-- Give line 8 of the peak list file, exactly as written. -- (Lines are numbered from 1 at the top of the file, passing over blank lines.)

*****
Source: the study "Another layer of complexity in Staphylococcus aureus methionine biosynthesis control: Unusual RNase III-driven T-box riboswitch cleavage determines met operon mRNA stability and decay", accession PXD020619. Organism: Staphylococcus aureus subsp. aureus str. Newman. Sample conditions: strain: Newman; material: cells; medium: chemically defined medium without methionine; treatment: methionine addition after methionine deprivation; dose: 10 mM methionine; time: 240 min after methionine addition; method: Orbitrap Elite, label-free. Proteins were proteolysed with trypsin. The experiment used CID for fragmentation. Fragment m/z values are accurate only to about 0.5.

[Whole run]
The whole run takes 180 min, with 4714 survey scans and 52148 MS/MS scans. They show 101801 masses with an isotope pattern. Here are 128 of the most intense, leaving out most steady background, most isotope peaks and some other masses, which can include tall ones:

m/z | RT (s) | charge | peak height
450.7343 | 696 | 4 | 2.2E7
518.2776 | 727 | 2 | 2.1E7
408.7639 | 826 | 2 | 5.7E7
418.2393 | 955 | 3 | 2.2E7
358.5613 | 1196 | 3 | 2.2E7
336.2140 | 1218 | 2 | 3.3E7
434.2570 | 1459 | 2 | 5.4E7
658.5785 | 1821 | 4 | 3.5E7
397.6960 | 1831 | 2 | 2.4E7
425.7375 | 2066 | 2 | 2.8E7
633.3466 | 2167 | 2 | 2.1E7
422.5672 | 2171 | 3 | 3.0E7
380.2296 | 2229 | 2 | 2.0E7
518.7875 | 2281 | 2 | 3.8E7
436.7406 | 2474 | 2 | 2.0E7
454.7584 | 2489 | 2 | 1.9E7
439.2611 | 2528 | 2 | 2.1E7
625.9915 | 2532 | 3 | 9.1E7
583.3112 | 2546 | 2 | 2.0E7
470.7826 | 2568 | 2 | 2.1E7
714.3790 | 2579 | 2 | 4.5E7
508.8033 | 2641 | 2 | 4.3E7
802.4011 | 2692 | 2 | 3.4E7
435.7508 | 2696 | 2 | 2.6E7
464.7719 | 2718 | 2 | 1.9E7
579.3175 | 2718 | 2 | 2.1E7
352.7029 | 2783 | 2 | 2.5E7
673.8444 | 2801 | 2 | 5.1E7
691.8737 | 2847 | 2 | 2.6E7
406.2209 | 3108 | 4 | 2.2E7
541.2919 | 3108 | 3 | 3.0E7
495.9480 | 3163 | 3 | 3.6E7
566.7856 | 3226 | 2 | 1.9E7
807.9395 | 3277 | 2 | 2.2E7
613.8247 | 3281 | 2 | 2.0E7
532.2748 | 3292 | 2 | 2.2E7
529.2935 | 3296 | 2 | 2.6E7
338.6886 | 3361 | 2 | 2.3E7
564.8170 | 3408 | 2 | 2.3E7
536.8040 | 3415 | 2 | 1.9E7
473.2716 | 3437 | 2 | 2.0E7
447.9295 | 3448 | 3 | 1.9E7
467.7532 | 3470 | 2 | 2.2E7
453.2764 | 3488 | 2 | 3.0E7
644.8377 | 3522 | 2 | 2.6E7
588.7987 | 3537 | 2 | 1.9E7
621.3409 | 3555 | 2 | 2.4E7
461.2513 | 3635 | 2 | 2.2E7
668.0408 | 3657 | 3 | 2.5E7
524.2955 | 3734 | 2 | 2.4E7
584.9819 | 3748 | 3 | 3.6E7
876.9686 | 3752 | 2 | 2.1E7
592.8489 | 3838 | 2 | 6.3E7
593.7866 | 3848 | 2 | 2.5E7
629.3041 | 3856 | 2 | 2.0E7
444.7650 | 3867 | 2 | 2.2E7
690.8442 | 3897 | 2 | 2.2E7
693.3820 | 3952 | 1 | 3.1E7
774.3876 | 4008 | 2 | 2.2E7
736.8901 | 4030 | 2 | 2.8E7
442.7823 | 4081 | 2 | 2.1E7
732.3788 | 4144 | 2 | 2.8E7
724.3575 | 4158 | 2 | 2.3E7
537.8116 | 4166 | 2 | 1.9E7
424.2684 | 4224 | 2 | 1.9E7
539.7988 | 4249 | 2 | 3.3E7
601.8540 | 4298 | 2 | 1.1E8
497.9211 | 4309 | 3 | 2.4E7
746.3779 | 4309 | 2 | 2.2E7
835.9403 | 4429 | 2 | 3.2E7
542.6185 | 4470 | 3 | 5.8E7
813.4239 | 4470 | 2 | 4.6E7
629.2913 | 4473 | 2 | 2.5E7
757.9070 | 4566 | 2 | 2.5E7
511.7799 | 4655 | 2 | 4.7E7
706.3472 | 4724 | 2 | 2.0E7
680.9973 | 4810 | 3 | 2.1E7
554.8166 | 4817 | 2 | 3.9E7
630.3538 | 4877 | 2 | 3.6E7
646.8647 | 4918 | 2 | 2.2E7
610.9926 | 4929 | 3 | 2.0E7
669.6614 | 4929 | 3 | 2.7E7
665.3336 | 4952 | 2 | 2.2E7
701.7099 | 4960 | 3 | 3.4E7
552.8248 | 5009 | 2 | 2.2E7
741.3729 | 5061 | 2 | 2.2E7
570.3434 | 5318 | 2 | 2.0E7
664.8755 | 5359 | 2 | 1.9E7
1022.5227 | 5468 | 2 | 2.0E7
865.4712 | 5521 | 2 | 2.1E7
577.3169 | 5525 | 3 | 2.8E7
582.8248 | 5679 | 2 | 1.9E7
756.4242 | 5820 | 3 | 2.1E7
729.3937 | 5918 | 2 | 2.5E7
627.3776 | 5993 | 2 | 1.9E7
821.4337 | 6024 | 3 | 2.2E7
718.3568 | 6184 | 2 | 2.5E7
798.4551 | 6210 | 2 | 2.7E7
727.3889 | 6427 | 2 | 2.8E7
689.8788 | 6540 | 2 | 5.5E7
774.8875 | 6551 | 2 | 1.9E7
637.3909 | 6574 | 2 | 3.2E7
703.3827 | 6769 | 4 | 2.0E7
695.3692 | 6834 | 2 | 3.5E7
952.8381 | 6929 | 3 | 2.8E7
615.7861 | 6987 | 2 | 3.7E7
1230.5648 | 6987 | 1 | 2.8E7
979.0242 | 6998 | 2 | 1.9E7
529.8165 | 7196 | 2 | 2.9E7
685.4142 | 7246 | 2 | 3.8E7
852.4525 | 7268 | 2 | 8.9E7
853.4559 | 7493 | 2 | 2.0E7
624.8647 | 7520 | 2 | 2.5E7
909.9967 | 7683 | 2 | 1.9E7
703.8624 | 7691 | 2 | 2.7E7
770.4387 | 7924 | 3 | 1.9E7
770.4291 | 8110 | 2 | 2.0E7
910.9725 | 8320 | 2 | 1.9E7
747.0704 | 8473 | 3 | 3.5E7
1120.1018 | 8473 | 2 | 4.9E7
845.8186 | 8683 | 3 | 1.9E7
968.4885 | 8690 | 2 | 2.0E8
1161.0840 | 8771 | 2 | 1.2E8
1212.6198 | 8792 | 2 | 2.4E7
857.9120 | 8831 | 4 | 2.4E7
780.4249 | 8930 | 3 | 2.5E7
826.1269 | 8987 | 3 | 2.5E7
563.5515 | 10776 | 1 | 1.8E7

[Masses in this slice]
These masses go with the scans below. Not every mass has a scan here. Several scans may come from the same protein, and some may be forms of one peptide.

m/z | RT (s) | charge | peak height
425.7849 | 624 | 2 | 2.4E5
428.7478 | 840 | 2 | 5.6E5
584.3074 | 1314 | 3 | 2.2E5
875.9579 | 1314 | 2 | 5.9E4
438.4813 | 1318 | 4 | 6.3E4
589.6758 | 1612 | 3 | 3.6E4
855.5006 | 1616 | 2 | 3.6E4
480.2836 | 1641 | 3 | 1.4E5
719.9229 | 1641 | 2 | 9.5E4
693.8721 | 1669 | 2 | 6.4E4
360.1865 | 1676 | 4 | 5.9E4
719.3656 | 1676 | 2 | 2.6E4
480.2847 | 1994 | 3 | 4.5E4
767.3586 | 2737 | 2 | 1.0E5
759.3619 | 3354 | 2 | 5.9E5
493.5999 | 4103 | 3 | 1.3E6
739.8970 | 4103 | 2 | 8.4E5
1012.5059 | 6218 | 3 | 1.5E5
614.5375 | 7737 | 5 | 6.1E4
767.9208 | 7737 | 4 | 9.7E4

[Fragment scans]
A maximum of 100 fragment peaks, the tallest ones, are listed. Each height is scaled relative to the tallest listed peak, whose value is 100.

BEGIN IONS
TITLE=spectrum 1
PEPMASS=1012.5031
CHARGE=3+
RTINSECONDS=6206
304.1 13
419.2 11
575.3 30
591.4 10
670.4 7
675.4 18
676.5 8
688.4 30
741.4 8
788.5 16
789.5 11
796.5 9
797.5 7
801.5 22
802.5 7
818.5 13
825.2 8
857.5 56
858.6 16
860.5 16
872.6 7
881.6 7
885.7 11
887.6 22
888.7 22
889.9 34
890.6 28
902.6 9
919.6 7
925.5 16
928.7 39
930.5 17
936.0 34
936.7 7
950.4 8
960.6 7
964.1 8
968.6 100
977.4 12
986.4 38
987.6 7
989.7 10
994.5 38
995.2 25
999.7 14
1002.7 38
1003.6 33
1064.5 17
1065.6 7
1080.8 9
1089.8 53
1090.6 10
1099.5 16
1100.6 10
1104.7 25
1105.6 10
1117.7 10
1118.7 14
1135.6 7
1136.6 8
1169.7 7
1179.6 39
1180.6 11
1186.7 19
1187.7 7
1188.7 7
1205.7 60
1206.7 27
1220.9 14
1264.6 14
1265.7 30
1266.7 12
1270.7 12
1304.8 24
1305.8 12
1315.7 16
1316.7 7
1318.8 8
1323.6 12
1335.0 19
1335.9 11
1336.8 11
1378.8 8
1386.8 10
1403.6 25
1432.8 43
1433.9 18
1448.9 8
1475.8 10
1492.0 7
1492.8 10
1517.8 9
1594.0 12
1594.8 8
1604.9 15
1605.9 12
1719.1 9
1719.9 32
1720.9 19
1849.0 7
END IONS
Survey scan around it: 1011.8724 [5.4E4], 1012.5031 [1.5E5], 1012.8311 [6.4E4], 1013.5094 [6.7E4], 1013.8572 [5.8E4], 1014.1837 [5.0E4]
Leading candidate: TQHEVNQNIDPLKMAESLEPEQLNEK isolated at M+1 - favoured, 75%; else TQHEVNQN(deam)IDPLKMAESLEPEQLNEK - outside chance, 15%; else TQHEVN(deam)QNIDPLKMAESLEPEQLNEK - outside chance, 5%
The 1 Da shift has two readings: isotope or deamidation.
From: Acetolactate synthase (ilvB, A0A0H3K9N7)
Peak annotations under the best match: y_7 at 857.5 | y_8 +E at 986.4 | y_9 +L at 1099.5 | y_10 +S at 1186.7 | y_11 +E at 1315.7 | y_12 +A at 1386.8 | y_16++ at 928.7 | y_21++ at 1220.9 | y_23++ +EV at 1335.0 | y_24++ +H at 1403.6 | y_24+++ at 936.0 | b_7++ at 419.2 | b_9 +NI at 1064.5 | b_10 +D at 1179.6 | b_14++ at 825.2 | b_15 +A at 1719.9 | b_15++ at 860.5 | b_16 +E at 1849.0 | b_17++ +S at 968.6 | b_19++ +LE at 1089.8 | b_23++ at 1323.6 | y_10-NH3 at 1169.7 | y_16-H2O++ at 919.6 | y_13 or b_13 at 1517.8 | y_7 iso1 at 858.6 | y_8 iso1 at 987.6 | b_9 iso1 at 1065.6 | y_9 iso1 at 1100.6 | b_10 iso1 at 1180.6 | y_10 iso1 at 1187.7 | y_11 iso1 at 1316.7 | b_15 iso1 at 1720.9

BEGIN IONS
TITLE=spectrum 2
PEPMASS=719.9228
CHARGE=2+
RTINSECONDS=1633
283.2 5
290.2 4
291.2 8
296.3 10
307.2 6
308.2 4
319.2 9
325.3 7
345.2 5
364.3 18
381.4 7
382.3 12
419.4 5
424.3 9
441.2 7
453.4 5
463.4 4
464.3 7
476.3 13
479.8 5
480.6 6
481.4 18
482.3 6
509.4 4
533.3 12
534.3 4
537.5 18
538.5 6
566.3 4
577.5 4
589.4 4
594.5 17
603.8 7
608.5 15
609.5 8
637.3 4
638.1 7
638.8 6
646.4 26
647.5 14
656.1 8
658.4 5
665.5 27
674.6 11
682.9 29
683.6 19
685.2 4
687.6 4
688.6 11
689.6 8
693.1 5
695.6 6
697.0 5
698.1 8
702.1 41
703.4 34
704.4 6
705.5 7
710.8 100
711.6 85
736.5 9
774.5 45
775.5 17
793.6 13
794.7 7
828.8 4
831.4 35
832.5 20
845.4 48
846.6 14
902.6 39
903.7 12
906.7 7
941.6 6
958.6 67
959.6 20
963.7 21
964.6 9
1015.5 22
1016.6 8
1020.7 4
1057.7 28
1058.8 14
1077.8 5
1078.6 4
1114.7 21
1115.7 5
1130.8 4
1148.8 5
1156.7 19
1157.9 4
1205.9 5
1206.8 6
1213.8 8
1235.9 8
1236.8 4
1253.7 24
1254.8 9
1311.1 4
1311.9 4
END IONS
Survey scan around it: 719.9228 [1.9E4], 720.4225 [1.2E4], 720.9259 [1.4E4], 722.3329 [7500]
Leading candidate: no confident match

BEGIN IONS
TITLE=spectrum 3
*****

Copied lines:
418.2393 | 955 | 3 | 2.2E7